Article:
FIFA President Sepp Blatter has fought back against UEFA, claiming attacks from English Football Association chairman Greg Dyke and other European officials were the "most disrespectful" thing he has ever experienced.
Dyke had told Blatter at a meeting of UEFA countries on Tuesday his claim that racism was behind World Cup corruption allegations in the British media was "offensive and totally unacceptable".
Dutch FA president Michael van Praag also told Blatter in blunt terms that he should step down from FIFA next year and not stand for a fifth term.
Blatter told a news conference after the FIFA Congress in Sao Paulo: "I have had to accept a number of blows, but what I saw and heard at the UEFA meeting was the most disrespectful thing I have experienced in my entire life, on the football pitch and in my home."
Blatter's position has been hugely strengthened, however, after FIFA delegates dealt a crushing blow to moves to bring in term limits and age limits for officials. It effectively gives Blatter the green light to stand for re-election next year.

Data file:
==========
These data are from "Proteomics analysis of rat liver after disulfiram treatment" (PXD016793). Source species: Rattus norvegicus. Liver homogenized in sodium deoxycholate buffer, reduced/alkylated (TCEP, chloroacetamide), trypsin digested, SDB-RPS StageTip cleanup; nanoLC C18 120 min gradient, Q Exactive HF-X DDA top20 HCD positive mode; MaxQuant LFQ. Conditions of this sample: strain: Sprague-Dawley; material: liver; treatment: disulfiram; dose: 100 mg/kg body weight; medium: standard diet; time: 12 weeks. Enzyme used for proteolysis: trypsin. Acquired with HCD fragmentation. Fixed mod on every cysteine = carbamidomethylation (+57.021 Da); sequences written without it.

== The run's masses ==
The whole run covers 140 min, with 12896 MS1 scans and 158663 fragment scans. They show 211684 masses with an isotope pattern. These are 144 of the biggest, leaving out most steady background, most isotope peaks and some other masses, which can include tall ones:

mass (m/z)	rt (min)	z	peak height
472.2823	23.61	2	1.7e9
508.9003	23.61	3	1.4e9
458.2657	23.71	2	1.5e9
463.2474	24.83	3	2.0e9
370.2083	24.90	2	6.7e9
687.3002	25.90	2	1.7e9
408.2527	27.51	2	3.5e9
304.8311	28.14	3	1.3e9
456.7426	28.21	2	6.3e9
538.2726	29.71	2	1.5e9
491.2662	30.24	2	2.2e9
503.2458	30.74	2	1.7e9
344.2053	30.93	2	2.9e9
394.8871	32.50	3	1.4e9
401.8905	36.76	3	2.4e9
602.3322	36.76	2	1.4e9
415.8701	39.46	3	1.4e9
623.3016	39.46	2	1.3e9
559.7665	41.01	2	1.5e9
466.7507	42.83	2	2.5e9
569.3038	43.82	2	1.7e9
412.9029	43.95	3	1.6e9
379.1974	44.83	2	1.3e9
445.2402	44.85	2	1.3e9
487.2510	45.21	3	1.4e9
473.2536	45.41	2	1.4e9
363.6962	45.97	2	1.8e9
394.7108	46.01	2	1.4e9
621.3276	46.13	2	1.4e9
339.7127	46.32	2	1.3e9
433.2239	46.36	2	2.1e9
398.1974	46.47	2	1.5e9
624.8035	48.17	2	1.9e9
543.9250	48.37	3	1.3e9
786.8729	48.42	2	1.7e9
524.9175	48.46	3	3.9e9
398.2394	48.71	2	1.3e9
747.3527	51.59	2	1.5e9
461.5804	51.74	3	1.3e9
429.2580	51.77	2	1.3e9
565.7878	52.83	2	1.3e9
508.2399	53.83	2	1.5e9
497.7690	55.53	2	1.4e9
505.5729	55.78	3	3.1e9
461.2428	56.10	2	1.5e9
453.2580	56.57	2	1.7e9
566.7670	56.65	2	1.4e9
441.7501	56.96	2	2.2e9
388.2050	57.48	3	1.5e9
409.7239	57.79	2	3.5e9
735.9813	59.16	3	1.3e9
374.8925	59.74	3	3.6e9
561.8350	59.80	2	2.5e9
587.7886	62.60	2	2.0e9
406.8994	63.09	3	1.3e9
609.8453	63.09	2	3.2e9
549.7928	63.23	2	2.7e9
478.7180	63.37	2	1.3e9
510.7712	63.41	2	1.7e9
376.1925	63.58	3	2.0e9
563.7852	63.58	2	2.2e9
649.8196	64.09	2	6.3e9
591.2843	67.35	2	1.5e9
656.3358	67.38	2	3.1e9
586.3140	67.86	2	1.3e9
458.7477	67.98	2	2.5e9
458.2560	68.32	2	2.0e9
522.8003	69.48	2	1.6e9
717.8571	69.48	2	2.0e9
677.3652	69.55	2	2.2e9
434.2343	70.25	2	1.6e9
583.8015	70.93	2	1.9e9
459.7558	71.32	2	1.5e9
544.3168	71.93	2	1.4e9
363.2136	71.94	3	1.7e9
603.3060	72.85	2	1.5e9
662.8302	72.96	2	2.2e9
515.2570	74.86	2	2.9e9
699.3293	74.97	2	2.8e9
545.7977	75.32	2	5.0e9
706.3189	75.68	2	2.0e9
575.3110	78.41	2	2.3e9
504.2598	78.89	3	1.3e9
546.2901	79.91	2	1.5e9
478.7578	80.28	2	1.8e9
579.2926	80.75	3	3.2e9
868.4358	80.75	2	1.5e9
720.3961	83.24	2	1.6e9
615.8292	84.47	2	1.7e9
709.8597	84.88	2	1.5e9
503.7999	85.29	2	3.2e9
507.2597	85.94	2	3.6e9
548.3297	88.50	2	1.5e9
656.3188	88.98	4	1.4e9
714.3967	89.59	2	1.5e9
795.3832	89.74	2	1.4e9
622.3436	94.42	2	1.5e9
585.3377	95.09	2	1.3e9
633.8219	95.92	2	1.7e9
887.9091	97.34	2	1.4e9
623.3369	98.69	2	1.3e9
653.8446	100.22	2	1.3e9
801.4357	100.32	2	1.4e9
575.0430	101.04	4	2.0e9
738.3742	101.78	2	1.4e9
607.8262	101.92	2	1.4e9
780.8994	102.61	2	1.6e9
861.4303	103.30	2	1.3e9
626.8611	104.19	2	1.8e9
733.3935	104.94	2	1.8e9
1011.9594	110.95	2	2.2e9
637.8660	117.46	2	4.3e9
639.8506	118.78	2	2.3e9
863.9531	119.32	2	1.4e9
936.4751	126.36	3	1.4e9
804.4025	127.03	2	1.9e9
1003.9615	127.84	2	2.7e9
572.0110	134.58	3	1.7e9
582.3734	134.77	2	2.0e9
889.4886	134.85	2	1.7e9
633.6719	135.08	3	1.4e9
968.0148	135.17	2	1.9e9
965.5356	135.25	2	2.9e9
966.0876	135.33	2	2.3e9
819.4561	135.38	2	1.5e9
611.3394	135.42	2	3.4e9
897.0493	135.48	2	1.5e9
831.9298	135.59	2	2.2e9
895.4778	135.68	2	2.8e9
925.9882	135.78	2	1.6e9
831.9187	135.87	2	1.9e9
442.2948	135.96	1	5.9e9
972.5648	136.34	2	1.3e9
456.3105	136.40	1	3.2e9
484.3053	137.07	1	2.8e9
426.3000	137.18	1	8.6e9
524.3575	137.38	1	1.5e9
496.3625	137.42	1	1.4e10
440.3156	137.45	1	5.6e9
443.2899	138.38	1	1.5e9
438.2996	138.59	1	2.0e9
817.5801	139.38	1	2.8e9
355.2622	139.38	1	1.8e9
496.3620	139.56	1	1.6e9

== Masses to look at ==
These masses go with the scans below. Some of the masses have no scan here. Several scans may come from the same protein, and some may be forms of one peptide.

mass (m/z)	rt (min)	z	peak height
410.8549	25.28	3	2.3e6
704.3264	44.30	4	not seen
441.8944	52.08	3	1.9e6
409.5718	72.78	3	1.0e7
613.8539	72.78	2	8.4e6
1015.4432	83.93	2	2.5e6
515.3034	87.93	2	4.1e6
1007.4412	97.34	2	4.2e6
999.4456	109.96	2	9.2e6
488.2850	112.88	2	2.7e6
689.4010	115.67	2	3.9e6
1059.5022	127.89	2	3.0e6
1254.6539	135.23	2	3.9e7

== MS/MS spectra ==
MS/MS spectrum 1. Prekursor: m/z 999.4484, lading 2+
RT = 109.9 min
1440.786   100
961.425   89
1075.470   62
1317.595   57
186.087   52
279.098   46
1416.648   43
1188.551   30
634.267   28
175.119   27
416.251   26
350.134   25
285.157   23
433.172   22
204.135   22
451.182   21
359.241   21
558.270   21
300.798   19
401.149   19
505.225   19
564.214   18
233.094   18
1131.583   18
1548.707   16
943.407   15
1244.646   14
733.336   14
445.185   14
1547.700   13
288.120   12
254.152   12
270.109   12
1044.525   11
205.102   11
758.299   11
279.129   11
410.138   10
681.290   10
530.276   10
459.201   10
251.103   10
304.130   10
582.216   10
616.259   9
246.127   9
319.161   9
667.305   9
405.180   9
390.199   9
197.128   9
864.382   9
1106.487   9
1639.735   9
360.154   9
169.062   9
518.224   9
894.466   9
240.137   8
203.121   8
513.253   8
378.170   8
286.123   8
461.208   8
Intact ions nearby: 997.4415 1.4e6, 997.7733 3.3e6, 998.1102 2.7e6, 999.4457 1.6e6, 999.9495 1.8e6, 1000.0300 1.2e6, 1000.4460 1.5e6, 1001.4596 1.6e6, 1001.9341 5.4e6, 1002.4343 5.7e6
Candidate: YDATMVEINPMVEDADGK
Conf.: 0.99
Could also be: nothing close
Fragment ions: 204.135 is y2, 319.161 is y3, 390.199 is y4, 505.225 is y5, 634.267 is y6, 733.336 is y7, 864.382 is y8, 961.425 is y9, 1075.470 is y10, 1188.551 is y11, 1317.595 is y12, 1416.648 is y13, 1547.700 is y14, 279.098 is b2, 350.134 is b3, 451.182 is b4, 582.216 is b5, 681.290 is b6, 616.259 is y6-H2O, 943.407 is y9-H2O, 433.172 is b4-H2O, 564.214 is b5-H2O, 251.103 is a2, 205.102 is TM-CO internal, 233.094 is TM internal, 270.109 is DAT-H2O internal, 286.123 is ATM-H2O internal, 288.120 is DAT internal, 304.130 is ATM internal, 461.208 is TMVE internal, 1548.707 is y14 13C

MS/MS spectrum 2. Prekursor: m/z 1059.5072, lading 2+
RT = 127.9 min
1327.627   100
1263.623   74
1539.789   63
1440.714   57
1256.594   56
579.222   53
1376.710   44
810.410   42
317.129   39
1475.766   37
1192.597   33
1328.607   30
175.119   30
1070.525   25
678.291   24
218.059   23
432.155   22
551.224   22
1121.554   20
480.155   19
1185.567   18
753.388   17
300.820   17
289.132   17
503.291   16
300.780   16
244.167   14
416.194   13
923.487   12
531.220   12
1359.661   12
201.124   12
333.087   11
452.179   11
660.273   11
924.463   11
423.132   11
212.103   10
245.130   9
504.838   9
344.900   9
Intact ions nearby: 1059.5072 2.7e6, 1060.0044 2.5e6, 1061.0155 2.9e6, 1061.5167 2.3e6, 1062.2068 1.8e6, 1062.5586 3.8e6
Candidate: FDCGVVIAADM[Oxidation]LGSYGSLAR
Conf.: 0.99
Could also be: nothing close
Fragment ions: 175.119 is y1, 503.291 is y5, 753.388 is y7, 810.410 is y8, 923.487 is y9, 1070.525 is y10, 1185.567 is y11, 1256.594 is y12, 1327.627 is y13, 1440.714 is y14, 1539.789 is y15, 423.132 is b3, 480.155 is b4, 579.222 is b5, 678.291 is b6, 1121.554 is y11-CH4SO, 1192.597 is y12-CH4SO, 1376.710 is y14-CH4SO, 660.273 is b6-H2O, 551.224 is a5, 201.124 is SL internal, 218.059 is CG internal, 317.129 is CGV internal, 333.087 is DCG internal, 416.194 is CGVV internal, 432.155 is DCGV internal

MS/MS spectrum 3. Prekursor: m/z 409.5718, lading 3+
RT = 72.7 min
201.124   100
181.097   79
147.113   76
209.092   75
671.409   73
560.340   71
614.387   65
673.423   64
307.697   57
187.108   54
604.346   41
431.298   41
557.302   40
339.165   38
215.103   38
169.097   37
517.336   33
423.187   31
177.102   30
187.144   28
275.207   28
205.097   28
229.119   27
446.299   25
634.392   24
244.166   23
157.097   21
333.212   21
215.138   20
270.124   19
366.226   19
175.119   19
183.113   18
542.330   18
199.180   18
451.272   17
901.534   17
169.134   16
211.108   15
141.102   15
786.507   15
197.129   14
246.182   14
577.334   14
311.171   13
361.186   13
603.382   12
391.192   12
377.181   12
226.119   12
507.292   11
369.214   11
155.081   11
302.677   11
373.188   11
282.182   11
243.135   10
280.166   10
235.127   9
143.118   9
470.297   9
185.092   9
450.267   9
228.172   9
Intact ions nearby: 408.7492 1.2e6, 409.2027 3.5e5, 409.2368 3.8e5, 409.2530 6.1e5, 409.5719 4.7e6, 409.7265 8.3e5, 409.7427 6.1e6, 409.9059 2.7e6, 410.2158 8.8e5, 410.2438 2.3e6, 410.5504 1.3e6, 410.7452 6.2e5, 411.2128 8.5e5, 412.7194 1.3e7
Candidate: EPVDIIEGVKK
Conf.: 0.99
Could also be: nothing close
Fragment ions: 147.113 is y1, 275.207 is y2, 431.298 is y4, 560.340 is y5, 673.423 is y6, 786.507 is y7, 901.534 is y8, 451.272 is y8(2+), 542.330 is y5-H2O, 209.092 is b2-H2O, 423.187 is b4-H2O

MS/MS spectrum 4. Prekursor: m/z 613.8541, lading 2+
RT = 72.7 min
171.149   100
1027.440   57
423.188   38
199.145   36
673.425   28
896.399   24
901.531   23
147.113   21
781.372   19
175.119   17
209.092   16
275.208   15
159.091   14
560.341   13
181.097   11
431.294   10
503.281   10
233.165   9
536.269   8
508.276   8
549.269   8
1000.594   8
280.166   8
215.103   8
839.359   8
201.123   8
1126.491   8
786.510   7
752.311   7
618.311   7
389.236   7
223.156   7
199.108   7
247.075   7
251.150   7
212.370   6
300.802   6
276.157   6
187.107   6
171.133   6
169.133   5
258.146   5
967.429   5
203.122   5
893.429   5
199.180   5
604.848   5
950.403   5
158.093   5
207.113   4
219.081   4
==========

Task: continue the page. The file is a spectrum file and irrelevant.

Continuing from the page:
UEFA and a number of European federations, including the FA, had proposed bringing in limits, but that was defeated in a vote at FIFA's Congress in Sao Paulo.
The decision leaves the way open for 78-year-old Blatter to stay in office next year - and for many years beyond.
He made it clear to FIFA's 209 member nations that he intends to stand again, though no one could yet be an official candidate for the presidency.
"Congress will decide who will take this great institution forward" - Sepp Blatter
He told delegates: "The candidature period is not yet open, so no one can be a candidate. I know that my mandate will finish next year on June 29 in Zurich - but my mission is not finished.
"And I tell you, together we will build the new FIFA. We have the foundations today. Congress will decide who will take this great institution forward.
"It's a tough decision but I can tell you I am ready to accompany you for the game, for the world - but it is your decision."
Meanwhile, former English FA chairman Lord Triesman used a speech in the House of Lords to liken FIFA to "a mafia family" and Blatter to Don Corleone.
Blatter refused to respond after Triesman, the initial chairman of England's bid to host the 2018 World Cup who has previously claimed four FIFA members sought bribes in return for votes.